Concord residents weigh in on Main Street roundabout, maintenance
Concord residents voiced concerns last night about ongoing maintenance, a potential roundabout and aesthetics of the city’s Main Street redesign project.
More than 100 people attended a public forum at the Grappone Conference Center, providing praise and feedback about the latest designs for 12 blocks of Main Street. The city received a $4.71 million federal grant last year to redesign Main Street, and construction is scheduled to begin this fall.
After two hours of discussion, small groups of residents reported their opinions to the group. Among their feedback was a concern for continued maintenance after the project is complete, citing a lack of care for spaces like Bicentennial Square.
“There better be a plan to maintain those flowers and trees if you plant them because we don’t want them to die,” said Elaine Kellerman, speaking on behalf of her small group.
Many residents spoke against a potential roundabout at Pleasant and Main streets.
Some small groups took informal polls on a roundabout design and reported the majority of members were opposed to the idea. Both roundabout and traffic signal designs were on display last night, and the design team specifically asked residents for thoughts about the intersection.
“Some liked the roundabout design, some did not,” said Sarah Chaffee, reporting for her group.
Sheila Zakre said she finds the roundabout design impractical for a downtown business district. Zakre, who is legally blind, said she worries the design would reduce pedestrian safety by eliminating “walk” signals.
“You’re not necessarily going to have people yielding (to pedestrians) because people don’t yield now,” she said.
The Concord City Council will vote on all project designs. City engineers have not yet made a final recommendation about the Pleasant and Main street intersection, but presented the roundabout at a meeting last month.
Mayor Jim Bouley and several city councilors attended last night’s meeting. Every councilor will receive written reports from the group sessions before the council holds a hearing and votes on the designs next week.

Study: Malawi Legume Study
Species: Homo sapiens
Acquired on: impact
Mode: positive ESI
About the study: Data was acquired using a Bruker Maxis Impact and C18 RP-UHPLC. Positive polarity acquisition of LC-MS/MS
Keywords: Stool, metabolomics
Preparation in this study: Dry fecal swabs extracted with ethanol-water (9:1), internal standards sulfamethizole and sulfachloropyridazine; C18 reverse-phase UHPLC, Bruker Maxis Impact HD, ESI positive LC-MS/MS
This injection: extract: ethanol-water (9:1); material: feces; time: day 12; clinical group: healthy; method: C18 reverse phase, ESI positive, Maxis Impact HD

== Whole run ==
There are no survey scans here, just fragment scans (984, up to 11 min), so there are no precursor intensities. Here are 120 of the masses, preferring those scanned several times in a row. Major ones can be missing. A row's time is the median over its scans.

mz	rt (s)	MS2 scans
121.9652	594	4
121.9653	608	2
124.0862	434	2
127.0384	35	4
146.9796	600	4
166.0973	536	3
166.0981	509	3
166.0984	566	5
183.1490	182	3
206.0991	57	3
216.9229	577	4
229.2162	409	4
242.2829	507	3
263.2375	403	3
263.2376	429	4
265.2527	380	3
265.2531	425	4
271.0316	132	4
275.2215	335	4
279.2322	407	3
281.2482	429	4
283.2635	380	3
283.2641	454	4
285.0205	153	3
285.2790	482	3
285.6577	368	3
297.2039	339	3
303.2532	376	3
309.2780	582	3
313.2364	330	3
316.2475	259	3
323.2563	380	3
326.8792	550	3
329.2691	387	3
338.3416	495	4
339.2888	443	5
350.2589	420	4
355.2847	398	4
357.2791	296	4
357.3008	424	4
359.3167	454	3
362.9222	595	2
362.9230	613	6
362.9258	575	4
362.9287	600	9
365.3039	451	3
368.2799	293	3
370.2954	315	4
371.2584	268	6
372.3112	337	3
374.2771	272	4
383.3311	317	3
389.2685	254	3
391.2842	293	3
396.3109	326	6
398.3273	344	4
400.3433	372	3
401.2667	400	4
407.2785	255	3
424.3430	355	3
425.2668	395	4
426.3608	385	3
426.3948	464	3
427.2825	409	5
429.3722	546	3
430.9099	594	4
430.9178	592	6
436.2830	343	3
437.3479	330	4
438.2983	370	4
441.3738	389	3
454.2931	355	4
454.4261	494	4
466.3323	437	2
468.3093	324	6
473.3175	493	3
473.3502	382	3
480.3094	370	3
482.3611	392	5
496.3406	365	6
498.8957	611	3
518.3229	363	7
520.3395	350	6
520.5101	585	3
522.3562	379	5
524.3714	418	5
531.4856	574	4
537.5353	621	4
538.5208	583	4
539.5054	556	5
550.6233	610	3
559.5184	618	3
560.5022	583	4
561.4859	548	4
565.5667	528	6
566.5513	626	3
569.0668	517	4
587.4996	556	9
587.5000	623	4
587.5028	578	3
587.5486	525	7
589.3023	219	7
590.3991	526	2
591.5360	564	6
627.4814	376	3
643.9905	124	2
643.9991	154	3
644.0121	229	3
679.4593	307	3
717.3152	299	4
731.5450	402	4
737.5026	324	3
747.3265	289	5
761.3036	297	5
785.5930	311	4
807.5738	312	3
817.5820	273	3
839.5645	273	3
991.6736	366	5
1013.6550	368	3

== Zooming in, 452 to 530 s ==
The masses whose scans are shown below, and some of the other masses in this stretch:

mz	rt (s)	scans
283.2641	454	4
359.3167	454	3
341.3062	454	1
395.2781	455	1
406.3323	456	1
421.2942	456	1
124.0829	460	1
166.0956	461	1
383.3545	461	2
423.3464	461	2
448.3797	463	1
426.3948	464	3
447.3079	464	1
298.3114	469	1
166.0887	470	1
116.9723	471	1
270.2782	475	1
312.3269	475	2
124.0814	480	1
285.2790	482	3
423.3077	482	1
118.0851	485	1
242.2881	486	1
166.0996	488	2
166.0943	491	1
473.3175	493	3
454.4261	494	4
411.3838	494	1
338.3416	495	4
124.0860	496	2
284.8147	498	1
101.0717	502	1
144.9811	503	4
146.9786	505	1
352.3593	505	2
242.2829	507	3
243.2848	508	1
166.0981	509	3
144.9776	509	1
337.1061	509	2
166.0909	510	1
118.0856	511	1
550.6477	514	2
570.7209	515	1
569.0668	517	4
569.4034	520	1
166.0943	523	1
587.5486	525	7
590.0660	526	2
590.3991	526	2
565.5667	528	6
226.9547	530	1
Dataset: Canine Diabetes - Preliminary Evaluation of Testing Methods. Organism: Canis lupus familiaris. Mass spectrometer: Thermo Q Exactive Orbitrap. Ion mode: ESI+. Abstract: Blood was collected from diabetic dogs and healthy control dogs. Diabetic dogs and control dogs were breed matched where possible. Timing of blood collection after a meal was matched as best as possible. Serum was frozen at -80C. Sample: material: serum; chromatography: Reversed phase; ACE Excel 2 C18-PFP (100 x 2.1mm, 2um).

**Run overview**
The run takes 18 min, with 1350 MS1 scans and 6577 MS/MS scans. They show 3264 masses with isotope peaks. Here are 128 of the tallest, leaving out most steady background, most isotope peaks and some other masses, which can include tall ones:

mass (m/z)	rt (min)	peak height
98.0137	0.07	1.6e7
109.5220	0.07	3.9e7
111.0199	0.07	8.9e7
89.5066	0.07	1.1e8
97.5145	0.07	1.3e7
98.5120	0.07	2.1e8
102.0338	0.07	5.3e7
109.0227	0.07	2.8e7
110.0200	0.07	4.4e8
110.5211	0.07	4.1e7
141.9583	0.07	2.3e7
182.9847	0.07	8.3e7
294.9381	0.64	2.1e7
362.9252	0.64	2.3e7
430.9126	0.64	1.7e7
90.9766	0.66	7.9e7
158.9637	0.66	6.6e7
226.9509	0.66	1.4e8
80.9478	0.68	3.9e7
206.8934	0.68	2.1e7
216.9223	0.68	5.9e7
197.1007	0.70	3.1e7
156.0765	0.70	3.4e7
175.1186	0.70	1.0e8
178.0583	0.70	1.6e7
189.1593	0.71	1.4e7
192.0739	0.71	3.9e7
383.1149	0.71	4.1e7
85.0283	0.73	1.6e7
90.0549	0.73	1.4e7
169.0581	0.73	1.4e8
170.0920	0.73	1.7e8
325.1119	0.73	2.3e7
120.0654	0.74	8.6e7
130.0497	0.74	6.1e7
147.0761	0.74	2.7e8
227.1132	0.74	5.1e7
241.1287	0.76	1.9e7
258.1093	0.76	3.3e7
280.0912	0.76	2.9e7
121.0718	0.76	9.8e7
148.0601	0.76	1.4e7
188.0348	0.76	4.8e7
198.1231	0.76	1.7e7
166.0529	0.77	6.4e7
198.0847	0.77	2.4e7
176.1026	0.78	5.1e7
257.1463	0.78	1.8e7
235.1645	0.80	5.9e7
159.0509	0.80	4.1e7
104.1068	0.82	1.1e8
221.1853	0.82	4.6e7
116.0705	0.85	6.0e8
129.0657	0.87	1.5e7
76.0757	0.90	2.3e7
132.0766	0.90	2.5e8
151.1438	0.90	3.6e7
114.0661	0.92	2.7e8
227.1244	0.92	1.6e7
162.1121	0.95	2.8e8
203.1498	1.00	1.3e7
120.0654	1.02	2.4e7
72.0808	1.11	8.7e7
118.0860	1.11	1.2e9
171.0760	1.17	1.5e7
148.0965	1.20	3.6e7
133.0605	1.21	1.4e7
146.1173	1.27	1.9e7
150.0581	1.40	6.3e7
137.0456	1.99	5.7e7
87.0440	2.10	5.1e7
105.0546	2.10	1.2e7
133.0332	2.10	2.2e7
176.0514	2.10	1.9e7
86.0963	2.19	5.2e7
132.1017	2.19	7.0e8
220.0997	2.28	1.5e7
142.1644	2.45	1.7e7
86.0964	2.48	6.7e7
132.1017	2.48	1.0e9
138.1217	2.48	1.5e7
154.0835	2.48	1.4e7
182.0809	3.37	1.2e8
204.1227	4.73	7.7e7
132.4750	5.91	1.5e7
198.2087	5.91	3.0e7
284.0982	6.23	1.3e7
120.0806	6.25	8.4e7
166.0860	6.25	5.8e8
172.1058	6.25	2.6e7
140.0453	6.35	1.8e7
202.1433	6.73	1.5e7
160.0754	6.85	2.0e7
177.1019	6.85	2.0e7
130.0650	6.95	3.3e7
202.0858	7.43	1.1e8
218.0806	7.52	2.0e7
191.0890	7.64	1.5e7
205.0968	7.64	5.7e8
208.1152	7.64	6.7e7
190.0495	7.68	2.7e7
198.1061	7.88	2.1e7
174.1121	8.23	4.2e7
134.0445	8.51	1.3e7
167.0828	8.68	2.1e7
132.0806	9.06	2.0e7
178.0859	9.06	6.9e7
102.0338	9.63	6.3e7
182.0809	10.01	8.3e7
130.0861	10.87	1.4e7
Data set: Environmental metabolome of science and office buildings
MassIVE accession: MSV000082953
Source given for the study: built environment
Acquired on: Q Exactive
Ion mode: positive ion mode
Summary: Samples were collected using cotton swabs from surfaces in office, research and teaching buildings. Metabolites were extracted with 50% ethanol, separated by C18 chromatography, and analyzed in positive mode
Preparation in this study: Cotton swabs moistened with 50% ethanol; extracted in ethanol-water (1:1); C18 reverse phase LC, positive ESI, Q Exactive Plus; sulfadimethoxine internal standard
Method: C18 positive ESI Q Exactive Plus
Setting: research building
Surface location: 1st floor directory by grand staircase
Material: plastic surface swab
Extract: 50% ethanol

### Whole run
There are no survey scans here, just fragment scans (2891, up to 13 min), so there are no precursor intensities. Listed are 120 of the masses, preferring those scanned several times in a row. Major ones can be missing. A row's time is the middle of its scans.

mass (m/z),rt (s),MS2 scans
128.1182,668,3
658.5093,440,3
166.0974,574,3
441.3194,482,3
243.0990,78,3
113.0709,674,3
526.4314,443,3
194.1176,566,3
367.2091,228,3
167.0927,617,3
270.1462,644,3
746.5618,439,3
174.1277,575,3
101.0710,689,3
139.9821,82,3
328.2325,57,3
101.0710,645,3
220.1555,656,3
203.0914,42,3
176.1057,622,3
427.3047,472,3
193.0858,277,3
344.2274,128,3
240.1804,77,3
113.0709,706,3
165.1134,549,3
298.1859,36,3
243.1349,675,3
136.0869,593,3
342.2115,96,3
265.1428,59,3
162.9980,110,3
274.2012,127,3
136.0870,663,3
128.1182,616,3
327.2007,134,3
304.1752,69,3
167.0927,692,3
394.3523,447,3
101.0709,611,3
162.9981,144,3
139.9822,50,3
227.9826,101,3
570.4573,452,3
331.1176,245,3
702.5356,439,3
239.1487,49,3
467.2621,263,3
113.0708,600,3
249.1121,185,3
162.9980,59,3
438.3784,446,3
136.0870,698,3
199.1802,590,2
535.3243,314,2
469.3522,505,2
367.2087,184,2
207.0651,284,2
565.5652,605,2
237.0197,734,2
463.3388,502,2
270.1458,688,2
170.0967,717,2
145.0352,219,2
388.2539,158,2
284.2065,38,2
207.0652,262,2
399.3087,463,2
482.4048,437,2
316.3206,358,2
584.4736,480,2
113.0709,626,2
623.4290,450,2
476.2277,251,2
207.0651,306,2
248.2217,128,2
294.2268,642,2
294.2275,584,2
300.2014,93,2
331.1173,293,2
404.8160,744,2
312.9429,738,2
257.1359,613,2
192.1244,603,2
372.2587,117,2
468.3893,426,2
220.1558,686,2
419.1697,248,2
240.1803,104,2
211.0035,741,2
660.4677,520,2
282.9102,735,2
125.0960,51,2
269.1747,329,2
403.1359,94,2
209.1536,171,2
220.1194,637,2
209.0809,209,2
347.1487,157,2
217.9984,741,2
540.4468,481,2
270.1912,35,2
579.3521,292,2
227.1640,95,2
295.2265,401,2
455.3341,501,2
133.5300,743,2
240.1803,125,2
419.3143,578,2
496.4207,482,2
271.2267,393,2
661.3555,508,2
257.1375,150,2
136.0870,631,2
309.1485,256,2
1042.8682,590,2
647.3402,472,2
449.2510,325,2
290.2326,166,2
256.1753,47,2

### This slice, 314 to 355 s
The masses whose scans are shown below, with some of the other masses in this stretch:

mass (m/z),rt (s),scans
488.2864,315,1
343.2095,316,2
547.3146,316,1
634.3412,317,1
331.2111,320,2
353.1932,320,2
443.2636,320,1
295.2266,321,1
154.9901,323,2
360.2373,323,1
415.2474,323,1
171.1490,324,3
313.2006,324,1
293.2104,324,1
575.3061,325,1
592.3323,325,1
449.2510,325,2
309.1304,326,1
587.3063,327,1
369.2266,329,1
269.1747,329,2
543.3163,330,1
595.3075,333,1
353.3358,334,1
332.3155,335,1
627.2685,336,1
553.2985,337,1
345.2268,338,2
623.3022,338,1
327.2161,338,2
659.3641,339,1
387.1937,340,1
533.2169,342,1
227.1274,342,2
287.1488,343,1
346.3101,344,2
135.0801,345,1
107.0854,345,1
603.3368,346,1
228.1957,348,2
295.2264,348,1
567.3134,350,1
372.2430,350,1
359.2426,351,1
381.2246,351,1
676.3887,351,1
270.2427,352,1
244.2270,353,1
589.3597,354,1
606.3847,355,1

The event, hosted by New Hampshire Listens, was the second large-scale forum about the city’s Main Street project. The first forum was held in November, as an advisory committee developed recommendations for the city council. Last night, residents weighed in on specific designs, and most participants shared high praise for the project. Many agreed it would make Concord a “destination” – a goal that drew wide support at the November forum.
The latest designs would reduce traffic to two lanes with a crossable center median, widen sidewalks and add landscaping and public art. Parallel parking is proposed along the west side of Main Street, with angled parking spaces along most of the east side. Designers have proposed closing Phenix Avenue to create a “pocket park” with fountains, seating and public art.
Residents had mixed reactions to the Phenix Avenue plans. Some said closing the small street to traffic could create accessibility problems or traffic issues, while others worried it would become a gathering place for unruly teenagers.
“I’m thinking: Perfect place for all sorts of bad things to happen,” Marilyn Pelletier said.
Christopher Carley said “it’s no great loss” to close the street. He hoped it could become an attractive gathering space.
After viewing proposed public art, benches and landscaping designs, Kathy Conners said she wasn’t sure if they fit into Concord’s historic downtown.
Chaffee’s group agreed.
“Some people wanted to make sure that we stuck with a historical look, there was an objection to some of the more contemporary designs,” Chaffee said.
Parking was also a concern last night; some participants spoke against parallel parking and a reduction in the number of spaces. Gretchen Peters, owner of Puppy Love Hot Dogs, said her customers’ “main concern is convenient parking.”
But resident Karen Paddleford said she prefers parallel parking to the existing angled parking spaces. It feels unsafe to back out of angled spaces, she said, because it’s difficult to see oncoming cars.
“Having kids in the backseat, backing out, not being able to see, I’m always nervous,” Paddleford said.
Others questioned whether parallel parking would slow traffic flow along Main Street.
“I’m not the best parallel parker in the world and am I going to hold up four blocks of traffic while I try to parallel park on Main Street?” said Pelletier, summarizing her group’s opinions for the rest of the room.
Concord developer Steve Duprey, who chaired the city’s Main Street advisory committee, told the crowd that the forums offered “an easier format” to provide feedback about Main Street. Duprey’s company covered the cost of last night’s event.